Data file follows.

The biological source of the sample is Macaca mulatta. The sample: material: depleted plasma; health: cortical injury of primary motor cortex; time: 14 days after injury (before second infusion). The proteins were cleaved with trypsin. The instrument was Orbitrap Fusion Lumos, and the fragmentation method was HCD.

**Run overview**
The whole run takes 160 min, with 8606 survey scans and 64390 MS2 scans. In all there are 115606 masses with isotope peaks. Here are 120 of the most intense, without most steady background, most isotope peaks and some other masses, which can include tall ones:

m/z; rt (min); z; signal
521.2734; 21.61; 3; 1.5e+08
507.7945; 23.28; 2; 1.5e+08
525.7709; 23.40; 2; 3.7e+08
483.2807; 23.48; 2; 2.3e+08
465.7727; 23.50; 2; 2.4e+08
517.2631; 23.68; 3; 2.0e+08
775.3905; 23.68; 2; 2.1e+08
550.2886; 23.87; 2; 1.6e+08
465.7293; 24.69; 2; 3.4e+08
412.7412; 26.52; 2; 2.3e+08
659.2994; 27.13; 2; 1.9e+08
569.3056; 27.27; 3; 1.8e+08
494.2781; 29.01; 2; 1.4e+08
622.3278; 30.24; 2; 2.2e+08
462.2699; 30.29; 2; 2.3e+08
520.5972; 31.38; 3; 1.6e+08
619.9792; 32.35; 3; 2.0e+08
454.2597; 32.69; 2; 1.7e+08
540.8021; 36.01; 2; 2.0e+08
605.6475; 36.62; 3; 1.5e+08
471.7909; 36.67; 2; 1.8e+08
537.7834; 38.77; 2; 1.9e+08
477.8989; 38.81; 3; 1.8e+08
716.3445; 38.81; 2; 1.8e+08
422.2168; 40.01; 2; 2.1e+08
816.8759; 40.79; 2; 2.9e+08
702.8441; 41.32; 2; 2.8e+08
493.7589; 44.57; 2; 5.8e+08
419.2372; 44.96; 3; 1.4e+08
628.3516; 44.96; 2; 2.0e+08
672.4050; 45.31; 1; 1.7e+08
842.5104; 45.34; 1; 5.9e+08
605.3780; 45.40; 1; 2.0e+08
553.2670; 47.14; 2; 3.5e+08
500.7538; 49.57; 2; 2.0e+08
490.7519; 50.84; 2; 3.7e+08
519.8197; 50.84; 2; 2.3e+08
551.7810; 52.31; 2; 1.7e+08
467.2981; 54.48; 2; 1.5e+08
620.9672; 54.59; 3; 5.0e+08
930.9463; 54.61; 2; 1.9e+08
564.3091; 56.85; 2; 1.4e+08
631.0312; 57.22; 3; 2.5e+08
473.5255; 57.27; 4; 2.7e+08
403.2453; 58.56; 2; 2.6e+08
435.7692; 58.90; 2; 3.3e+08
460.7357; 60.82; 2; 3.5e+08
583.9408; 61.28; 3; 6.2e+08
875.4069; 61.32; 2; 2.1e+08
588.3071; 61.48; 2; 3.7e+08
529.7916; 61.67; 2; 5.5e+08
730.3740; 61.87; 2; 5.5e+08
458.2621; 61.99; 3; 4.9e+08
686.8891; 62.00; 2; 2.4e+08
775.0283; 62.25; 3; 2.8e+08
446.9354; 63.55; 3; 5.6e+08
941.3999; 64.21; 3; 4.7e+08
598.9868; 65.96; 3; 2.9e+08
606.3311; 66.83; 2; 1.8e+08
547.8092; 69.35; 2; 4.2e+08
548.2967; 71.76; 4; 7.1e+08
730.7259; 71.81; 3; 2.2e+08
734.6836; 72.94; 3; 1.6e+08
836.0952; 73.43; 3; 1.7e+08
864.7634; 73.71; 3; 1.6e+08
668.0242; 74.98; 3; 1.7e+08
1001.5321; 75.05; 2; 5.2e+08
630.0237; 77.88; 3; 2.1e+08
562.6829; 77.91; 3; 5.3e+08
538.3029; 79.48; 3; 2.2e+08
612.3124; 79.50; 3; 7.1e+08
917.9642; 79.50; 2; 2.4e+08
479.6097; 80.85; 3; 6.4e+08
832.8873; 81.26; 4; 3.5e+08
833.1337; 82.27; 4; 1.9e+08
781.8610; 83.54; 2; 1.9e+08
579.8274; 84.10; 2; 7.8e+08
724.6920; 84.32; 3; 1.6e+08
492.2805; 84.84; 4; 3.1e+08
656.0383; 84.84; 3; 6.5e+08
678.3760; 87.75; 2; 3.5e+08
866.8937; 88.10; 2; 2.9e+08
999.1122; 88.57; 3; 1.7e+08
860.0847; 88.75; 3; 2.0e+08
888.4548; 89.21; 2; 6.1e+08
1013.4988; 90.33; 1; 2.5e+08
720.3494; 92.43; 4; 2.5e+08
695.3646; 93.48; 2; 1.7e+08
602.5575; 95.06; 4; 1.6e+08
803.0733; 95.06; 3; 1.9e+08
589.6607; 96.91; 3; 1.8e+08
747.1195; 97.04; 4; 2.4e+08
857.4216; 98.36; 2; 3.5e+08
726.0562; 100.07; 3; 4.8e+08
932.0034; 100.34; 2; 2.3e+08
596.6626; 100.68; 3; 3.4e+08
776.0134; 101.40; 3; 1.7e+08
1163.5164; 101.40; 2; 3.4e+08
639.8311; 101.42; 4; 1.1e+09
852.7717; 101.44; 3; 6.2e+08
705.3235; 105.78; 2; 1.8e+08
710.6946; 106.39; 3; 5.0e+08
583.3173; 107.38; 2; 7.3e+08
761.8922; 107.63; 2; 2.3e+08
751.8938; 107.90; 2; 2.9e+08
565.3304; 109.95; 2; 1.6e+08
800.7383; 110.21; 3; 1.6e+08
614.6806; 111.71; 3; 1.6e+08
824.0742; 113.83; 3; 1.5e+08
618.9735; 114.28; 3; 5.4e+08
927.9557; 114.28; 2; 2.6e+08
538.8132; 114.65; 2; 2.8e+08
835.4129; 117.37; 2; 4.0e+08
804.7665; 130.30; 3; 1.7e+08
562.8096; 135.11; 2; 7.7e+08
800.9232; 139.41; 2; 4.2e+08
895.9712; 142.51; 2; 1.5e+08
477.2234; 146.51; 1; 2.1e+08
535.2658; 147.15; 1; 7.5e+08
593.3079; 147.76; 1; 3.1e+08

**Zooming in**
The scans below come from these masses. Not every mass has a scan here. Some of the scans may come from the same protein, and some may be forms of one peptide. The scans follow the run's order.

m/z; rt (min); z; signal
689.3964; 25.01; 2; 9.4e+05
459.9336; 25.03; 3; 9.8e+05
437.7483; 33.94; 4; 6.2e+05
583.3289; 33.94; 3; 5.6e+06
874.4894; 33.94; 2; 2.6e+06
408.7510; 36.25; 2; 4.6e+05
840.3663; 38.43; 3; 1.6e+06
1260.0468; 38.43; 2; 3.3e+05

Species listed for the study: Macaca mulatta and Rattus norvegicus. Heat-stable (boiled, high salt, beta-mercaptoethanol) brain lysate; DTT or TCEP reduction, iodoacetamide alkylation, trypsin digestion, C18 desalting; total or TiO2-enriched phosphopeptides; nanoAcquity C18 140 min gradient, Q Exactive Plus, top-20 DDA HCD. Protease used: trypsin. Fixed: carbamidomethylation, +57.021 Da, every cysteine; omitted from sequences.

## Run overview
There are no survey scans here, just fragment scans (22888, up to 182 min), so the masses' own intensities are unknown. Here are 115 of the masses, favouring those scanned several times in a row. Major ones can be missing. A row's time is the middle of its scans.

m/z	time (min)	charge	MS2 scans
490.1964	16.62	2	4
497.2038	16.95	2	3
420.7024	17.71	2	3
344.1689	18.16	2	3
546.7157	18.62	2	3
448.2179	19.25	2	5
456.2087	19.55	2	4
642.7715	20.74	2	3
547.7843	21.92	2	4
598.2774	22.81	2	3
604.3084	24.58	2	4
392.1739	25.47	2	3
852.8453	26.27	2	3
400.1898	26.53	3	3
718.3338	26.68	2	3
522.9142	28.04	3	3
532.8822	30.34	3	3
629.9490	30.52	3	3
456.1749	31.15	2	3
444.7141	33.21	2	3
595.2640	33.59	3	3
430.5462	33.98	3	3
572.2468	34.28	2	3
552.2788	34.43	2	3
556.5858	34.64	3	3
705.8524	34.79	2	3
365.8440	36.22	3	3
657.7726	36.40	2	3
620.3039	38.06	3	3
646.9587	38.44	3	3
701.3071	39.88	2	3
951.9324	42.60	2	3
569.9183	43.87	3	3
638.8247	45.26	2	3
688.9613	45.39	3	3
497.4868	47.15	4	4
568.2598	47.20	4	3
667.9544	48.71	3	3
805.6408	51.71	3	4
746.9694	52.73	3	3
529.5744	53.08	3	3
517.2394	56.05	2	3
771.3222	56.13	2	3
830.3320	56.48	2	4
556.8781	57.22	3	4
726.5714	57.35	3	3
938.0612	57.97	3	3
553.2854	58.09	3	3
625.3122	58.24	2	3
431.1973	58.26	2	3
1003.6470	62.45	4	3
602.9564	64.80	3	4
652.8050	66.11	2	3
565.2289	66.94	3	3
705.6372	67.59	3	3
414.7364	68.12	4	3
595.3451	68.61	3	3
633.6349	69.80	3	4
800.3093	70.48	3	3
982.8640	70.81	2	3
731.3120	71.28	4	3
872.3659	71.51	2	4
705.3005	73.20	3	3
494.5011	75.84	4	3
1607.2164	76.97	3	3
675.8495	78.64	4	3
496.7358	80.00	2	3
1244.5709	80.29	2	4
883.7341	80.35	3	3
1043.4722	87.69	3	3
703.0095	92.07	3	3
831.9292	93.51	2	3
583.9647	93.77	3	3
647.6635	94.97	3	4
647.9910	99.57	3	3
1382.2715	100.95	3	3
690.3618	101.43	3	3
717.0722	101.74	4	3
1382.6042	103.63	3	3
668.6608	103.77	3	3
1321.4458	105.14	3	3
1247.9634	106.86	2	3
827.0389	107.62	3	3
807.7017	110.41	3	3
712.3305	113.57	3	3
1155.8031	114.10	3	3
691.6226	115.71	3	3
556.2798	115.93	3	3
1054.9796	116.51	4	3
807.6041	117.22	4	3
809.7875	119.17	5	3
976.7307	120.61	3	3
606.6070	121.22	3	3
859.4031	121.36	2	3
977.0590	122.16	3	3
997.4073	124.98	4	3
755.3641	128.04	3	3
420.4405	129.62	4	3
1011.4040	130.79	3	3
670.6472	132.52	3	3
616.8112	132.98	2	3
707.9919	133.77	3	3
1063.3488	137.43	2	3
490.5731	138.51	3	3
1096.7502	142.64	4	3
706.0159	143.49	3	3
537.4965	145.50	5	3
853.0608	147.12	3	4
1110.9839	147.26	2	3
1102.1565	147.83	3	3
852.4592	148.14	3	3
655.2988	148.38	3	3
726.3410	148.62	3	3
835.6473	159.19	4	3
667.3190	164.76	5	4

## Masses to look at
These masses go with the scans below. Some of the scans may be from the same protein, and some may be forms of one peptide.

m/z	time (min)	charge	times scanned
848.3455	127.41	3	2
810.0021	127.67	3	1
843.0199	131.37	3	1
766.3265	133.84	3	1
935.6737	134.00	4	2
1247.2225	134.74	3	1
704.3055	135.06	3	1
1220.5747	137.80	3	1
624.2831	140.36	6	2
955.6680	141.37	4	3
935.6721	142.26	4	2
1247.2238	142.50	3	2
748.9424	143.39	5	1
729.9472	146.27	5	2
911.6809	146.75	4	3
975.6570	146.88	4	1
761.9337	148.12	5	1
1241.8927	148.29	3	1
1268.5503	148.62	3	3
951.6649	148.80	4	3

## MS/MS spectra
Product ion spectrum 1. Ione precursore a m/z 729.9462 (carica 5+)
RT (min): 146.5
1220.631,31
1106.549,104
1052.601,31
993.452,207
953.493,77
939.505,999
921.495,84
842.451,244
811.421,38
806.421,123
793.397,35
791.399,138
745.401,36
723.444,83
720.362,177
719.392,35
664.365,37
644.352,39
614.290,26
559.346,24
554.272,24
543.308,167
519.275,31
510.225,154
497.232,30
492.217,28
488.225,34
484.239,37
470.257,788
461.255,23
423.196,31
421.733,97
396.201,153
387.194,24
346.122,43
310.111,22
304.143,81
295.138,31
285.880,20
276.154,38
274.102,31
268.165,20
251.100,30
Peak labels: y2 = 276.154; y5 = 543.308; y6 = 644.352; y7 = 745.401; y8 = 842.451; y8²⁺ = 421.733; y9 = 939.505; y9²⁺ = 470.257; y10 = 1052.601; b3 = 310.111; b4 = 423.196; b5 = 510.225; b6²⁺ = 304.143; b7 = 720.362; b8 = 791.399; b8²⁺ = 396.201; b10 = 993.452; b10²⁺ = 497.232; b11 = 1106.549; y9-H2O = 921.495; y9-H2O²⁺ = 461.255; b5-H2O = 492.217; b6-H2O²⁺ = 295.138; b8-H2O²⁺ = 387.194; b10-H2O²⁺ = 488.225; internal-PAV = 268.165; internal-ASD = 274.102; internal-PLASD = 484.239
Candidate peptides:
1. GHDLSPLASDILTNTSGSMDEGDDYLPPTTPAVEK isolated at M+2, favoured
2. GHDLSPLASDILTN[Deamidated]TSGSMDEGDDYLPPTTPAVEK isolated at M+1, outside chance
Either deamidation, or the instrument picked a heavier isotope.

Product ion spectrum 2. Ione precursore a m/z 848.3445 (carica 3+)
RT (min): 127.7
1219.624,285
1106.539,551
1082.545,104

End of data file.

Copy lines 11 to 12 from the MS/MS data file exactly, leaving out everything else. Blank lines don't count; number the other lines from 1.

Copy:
775.3905; 23.68; 2; 2.1e+08
550.2886; 23.87; 2; 1.6e+08